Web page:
Last summer I completed my chaplaincy internship at a hospital in Worcester. There I met my third teacher, a patient named Shawn.
At the start of the summer unit, the new chaplain interns preoccupied ourselves with tools of the trade—prayer books, bibles, referral lists, holy oil, prayer shawls, and sacraments; anything to keep the suffering of our patients at a safe distance.
I quickly learned from my patients that my toolkit was rarely wanted or needed. What they wanted and needed was my presence. I learned this lesson most poignantly from Shawn, whom I met each week on the dialysis unit. Shawn is forty-five years old with end-stage renal disease. He was my most enthusiastic patient—always eager for a visit, though he was often evasive in his sharing. He only vaguely alluded to his past struggles, the trouble he got into in his youth, and the specter of his own mortality.
Our conversations were sometimes stumbling and awkward, but Shawn always asked me to come back. I couldn’t quite figure out why. . . Until our last visit when Shawn revealed his reason and taught me a lesson I will carry throughout my ministry. He said he felt like he had a light bulb inside of him and when I showed up and listened to him and cared about what he had to say, he felt the wattage of his inner light increase.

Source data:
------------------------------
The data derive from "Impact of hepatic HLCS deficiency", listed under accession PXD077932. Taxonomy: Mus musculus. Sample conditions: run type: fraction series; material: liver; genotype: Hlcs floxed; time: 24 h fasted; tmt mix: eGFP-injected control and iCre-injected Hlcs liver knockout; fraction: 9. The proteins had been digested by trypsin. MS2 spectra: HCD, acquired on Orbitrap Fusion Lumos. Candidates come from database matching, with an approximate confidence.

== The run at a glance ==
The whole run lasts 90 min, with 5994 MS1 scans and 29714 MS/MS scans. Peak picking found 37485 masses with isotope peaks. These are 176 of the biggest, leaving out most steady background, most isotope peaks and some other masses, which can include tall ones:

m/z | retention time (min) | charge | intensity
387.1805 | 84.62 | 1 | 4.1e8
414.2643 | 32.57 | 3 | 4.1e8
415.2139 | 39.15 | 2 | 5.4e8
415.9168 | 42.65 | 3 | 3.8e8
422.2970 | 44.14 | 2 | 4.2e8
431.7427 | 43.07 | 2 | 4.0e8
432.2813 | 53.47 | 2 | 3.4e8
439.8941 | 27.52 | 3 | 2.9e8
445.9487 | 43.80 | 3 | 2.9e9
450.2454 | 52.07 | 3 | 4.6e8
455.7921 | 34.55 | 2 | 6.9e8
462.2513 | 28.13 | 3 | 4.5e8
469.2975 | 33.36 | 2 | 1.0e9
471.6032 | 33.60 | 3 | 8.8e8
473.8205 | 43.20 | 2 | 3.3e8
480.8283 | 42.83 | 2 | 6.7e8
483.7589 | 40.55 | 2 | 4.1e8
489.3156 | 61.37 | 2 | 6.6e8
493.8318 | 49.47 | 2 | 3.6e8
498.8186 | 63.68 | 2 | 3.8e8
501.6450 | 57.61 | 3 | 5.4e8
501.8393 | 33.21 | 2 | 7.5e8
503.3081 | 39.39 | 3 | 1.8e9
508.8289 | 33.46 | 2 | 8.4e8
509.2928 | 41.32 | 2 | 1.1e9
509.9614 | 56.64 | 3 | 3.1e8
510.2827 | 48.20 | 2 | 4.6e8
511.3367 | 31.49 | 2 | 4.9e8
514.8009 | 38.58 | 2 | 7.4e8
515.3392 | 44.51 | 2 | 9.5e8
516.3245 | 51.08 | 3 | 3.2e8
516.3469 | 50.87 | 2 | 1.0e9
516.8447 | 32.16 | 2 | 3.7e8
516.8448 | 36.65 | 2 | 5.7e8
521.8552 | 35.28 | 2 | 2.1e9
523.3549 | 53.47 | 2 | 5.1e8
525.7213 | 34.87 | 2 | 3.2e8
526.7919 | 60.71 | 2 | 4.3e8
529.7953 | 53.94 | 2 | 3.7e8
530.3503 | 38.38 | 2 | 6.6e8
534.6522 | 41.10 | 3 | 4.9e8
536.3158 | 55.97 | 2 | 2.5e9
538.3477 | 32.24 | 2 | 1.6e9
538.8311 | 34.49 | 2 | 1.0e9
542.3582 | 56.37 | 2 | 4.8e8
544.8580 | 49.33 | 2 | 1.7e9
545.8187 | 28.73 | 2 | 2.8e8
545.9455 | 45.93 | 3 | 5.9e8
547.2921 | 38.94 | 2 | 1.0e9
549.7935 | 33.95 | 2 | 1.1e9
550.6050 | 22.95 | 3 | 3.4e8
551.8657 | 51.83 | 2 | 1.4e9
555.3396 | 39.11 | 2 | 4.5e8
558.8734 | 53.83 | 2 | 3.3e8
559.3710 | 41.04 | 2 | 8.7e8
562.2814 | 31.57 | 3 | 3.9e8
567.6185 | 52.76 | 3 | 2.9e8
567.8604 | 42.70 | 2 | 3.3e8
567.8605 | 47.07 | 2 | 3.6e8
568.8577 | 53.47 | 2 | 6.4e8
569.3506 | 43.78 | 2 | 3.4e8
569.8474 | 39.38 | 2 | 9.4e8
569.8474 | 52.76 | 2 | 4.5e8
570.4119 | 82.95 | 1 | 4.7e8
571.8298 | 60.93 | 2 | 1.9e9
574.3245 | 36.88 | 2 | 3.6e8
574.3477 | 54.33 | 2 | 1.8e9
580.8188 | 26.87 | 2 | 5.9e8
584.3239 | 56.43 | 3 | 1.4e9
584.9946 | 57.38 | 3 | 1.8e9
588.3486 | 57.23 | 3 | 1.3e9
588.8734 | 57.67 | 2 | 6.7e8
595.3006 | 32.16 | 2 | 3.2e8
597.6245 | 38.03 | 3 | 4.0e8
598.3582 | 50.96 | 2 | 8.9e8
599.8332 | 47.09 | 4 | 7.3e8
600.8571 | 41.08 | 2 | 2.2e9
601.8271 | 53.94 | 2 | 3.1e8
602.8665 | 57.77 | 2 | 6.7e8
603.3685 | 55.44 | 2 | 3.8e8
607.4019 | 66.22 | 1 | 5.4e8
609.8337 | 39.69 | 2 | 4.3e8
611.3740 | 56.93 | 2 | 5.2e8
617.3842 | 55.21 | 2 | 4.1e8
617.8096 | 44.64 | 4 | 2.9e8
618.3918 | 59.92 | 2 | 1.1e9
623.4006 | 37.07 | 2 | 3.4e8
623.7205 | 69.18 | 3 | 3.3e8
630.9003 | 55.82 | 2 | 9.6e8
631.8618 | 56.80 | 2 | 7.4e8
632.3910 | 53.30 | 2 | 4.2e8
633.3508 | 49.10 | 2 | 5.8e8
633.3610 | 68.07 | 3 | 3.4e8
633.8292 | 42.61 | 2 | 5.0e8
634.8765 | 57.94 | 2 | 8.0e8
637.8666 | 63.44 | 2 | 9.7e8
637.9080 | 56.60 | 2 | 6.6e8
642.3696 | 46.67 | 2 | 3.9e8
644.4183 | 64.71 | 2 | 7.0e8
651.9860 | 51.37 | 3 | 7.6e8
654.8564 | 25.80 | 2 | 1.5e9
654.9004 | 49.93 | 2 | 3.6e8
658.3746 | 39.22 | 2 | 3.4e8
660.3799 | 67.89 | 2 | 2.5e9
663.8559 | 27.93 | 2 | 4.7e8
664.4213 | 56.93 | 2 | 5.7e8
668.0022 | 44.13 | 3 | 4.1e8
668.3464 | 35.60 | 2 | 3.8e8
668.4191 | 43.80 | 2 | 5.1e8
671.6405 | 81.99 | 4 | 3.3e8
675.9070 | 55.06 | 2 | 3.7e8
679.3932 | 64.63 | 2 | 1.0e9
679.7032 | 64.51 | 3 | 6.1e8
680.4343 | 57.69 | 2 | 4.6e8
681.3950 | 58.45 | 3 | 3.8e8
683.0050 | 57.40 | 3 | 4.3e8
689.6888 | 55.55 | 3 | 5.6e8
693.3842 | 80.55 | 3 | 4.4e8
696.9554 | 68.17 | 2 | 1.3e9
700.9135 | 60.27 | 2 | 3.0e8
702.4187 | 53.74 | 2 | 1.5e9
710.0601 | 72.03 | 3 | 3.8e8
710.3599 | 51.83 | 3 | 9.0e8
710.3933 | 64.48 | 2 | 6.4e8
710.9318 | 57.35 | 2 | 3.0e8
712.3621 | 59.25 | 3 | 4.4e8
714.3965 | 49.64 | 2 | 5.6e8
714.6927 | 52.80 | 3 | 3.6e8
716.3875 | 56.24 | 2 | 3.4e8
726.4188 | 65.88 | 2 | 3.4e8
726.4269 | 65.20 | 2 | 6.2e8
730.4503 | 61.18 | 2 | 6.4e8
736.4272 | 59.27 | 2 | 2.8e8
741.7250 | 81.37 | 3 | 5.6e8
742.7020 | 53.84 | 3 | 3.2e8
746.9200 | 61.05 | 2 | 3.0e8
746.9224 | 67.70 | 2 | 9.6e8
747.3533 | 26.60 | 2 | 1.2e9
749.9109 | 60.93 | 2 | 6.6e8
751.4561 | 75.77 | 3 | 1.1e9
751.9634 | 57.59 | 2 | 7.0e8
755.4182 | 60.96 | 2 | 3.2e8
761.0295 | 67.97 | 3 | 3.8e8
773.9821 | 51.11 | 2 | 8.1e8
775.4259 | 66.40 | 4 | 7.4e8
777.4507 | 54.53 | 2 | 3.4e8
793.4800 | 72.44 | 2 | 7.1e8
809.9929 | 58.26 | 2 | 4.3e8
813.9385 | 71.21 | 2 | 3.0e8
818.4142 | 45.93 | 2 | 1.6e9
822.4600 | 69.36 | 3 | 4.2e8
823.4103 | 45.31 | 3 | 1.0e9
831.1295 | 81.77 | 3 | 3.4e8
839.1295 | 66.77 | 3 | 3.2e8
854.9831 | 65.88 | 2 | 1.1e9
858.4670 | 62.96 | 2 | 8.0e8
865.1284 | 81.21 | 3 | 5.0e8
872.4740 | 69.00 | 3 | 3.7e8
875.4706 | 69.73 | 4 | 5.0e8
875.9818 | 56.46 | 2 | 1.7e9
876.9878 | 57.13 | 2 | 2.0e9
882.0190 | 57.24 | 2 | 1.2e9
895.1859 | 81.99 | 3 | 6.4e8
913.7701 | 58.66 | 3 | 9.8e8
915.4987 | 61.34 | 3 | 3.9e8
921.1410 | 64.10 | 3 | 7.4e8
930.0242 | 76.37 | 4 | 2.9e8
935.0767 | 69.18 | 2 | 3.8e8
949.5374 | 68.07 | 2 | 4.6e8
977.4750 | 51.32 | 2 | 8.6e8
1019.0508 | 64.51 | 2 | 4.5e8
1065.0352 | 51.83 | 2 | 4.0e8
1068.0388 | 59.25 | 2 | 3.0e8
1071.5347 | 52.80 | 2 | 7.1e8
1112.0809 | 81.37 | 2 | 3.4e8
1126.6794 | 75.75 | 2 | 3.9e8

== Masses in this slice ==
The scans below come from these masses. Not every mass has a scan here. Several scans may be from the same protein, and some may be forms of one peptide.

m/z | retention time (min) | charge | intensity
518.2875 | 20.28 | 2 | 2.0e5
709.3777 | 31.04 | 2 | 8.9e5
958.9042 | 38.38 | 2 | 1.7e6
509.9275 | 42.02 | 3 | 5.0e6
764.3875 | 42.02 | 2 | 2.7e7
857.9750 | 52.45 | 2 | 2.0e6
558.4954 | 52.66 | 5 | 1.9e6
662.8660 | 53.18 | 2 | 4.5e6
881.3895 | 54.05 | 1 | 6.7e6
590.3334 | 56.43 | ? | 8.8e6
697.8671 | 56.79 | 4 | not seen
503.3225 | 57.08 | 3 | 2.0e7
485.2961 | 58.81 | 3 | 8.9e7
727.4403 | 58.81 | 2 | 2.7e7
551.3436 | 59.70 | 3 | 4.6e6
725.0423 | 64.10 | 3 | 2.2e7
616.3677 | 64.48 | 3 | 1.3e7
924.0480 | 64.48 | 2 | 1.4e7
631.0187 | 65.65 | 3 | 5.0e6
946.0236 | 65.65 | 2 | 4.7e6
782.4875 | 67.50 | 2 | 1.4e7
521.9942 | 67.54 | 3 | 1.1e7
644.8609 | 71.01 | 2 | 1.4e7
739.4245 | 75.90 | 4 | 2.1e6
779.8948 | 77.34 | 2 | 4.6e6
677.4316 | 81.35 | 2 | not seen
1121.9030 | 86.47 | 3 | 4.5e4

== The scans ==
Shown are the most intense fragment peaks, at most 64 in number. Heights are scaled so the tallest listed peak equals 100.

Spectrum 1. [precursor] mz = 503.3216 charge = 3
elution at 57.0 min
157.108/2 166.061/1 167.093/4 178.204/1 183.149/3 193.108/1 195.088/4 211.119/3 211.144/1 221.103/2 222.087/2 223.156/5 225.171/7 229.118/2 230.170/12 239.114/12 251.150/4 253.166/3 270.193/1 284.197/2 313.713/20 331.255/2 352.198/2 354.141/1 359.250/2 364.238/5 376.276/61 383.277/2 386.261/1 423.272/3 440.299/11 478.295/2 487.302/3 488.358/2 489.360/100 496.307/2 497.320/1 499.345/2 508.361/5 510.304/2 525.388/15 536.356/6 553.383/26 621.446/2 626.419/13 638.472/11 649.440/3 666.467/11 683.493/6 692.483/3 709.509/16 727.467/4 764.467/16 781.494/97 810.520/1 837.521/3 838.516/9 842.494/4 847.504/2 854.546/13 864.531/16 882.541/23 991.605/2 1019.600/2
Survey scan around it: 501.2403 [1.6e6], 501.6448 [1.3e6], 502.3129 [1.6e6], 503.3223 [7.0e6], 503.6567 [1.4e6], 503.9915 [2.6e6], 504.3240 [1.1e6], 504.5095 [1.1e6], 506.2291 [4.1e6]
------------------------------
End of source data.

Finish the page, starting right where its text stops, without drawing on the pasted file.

On the heels of my chaplaincy internship, I began my student ministry at First Parish, and here I am learning new lessons about presence from you, this justice-seeking, light-shining congregation, my fourth and final teacher. Whenever I enter the church, whatever the time of day, I am greeted by a Sanctuary volunteer stationed in the foyer. Volunteers who show up around the clock in body and spirit to shine a light for our guest in Sanctuary who faces deportation, and to forge new bonds of love and community with her and her family. Volunteers who are supported by a congregation that voted to take the risk of showing up against a racist and inhumane immigration system.
It is here, through Rev. Annie’s work with the Boston Immigrant Justice Accompaniment Network, that I was given the opportunity to show up myself at Immigration Court as a sponsor for an asylum-seeker from Honduras. For several months, she was unjustly imprisoned first in Texas and then in Massachusetts simply for presenting herself at the southern border. As I sat in the court room beside a team of court accompaniers from Annie’s network, my sponsee was brought into the courtroom by a sheriff’s deputy. She was clad in an orange prison jumper with shackles on her wrists and ankles. When the judge heard her bond case, all I had to do was raise my hand to signal my presence as her sponsor, and to affirm her connection to a community of love and humanity.